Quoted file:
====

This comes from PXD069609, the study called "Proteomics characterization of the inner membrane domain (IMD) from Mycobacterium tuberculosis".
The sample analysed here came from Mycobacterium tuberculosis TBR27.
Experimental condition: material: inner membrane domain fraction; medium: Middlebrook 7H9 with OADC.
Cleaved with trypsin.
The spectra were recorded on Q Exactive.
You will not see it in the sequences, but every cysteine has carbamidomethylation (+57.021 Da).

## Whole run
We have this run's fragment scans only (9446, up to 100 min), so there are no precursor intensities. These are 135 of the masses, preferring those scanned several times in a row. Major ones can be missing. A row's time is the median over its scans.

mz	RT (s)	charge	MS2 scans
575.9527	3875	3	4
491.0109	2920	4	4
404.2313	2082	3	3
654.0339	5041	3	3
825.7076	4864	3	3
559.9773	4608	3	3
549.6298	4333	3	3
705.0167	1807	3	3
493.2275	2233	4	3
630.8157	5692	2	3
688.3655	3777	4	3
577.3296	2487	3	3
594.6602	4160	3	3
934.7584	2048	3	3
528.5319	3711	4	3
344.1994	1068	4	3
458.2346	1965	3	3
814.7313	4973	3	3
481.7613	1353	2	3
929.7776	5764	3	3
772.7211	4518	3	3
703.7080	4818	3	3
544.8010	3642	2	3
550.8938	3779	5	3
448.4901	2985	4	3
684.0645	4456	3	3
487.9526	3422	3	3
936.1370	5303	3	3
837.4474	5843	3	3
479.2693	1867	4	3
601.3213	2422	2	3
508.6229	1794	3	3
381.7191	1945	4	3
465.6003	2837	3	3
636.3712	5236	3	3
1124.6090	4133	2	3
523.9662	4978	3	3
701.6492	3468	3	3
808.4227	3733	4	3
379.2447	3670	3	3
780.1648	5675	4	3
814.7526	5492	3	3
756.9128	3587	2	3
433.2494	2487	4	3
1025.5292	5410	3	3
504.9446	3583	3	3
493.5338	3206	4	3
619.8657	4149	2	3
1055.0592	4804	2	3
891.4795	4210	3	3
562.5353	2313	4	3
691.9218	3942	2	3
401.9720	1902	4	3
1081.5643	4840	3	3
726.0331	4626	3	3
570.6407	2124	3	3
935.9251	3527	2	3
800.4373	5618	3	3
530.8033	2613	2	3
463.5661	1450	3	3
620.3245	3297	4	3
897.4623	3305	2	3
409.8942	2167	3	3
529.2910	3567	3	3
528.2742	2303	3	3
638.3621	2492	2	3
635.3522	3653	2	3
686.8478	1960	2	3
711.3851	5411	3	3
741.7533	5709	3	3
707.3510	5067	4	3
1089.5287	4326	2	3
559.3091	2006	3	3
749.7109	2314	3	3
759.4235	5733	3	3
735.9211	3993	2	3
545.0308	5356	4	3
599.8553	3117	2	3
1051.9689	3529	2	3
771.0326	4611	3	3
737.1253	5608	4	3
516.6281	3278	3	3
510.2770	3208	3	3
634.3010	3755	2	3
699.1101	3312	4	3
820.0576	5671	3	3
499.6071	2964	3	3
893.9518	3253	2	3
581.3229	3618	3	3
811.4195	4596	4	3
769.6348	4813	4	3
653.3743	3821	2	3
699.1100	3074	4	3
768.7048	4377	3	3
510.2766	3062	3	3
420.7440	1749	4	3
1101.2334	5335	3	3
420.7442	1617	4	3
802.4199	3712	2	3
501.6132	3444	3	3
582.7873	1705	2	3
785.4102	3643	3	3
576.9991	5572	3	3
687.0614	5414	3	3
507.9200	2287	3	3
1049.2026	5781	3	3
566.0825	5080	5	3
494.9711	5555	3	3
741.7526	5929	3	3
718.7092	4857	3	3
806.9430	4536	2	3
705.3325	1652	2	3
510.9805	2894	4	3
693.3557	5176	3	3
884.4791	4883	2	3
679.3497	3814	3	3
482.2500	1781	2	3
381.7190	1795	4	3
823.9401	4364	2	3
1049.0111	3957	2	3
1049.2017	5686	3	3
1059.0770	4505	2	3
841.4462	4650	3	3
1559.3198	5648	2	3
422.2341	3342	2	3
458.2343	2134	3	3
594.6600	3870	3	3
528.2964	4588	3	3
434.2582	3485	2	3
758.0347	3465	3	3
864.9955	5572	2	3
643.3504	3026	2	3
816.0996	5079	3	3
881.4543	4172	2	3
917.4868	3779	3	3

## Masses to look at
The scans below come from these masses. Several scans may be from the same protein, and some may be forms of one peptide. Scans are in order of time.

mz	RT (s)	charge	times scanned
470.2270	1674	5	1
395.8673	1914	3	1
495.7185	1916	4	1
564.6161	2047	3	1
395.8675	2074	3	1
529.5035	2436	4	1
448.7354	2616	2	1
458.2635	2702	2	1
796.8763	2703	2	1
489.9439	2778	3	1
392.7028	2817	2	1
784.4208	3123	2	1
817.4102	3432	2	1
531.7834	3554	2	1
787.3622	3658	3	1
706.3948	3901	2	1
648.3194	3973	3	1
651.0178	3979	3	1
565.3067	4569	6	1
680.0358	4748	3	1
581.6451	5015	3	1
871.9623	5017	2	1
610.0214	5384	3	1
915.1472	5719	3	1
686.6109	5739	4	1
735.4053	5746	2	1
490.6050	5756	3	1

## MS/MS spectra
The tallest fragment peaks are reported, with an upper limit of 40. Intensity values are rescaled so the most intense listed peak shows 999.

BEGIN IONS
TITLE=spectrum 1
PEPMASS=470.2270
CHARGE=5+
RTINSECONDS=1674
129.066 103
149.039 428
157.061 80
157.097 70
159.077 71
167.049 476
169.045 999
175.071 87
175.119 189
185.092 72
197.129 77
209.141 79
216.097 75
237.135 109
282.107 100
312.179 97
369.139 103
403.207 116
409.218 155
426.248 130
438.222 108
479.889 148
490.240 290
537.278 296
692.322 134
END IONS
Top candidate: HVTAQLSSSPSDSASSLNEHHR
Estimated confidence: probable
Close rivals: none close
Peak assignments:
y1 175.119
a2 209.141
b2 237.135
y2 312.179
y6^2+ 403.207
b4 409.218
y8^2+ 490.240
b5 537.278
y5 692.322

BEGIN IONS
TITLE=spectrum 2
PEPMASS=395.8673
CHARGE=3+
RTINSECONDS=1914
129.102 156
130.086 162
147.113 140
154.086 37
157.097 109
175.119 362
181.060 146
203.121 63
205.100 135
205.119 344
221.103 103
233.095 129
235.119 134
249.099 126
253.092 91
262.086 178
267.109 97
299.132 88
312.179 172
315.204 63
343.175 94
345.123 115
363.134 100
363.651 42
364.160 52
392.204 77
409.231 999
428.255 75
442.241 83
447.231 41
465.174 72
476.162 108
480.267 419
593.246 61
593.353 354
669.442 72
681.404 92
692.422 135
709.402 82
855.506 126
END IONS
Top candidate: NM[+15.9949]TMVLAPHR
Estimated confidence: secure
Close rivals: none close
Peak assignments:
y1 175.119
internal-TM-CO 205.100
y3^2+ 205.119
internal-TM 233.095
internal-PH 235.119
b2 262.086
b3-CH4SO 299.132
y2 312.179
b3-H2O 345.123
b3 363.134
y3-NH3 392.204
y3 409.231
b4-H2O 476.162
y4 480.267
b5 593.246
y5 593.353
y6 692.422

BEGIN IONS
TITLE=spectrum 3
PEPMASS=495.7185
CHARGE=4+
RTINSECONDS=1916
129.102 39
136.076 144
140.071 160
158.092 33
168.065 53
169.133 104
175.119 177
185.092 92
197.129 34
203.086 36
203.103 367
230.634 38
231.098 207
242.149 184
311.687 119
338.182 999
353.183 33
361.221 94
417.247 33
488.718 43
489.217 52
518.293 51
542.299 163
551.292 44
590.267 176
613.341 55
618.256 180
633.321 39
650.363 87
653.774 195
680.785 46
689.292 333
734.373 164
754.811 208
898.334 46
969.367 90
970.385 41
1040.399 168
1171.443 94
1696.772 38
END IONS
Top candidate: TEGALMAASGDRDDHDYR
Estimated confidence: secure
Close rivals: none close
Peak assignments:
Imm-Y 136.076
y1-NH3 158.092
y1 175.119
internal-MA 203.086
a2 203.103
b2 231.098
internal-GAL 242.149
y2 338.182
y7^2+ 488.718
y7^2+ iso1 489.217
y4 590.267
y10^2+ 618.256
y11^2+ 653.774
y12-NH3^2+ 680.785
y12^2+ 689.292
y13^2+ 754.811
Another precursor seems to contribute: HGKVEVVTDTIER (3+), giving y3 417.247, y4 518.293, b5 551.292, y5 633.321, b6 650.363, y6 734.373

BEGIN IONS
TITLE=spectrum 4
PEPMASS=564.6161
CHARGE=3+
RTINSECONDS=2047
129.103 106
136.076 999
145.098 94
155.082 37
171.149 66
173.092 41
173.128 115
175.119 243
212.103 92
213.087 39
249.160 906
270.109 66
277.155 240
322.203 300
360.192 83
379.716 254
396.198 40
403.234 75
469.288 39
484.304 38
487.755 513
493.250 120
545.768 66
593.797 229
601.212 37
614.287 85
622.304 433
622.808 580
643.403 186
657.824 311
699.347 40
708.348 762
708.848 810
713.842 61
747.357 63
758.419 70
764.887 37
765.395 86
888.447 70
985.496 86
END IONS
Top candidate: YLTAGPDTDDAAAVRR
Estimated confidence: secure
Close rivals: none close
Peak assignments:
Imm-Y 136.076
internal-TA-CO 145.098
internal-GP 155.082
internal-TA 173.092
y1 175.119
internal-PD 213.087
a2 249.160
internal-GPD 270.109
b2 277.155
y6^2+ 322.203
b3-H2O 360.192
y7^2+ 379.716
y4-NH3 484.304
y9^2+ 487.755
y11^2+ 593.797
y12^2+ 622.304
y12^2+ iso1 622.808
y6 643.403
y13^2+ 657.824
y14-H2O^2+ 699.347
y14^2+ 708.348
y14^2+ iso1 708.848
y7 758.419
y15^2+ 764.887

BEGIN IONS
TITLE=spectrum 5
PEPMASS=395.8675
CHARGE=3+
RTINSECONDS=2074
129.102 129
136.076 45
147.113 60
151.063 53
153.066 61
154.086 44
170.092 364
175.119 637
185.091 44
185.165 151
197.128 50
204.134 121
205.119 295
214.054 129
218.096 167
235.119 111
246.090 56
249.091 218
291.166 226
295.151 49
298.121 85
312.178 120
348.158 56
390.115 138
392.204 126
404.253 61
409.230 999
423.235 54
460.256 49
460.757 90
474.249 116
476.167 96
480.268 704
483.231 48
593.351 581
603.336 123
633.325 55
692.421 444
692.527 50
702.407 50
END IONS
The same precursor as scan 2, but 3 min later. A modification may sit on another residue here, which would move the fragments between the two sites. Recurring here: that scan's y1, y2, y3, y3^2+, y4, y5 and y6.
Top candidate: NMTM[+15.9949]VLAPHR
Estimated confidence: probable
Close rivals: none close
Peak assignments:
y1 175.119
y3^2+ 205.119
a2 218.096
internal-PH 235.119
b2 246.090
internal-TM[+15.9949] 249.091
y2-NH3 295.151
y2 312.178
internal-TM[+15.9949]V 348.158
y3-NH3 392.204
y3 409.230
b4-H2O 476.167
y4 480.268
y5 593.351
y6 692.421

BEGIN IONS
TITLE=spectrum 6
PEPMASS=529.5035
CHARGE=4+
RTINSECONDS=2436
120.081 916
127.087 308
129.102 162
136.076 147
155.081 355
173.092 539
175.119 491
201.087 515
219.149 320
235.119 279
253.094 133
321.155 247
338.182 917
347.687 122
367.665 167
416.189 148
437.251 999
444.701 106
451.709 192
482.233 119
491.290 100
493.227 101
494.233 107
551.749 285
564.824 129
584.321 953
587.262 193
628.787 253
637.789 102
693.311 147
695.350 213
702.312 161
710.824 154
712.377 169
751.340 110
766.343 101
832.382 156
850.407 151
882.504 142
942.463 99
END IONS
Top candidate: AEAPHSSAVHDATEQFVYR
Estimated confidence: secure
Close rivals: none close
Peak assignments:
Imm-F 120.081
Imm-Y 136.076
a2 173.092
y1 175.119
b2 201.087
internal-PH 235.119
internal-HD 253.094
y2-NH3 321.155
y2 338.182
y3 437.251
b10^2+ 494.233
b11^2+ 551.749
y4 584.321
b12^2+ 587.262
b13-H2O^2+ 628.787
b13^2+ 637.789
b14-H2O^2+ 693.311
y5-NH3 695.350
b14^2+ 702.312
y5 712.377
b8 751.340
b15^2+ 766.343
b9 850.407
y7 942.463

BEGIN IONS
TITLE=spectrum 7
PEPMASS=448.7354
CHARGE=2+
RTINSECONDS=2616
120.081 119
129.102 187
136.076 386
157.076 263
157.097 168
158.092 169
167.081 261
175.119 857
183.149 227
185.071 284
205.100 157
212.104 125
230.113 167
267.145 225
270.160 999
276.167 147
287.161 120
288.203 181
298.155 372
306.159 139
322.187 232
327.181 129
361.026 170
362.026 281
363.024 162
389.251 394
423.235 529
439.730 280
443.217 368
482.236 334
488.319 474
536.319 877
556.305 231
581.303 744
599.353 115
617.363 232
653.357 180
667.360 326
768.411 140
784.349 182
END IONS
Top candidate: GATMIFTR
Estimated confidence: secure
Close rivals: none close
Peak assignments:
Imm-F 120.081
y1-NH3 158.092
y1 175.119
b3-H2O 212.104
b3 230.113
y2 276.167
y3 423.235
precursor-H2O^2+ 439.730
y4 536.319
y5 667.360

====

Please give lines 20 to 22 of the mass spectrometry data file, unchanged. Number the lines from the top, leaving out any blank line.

688.3655	3777	4	3
577.3296	2487	3	3
594.6602	4160	3	3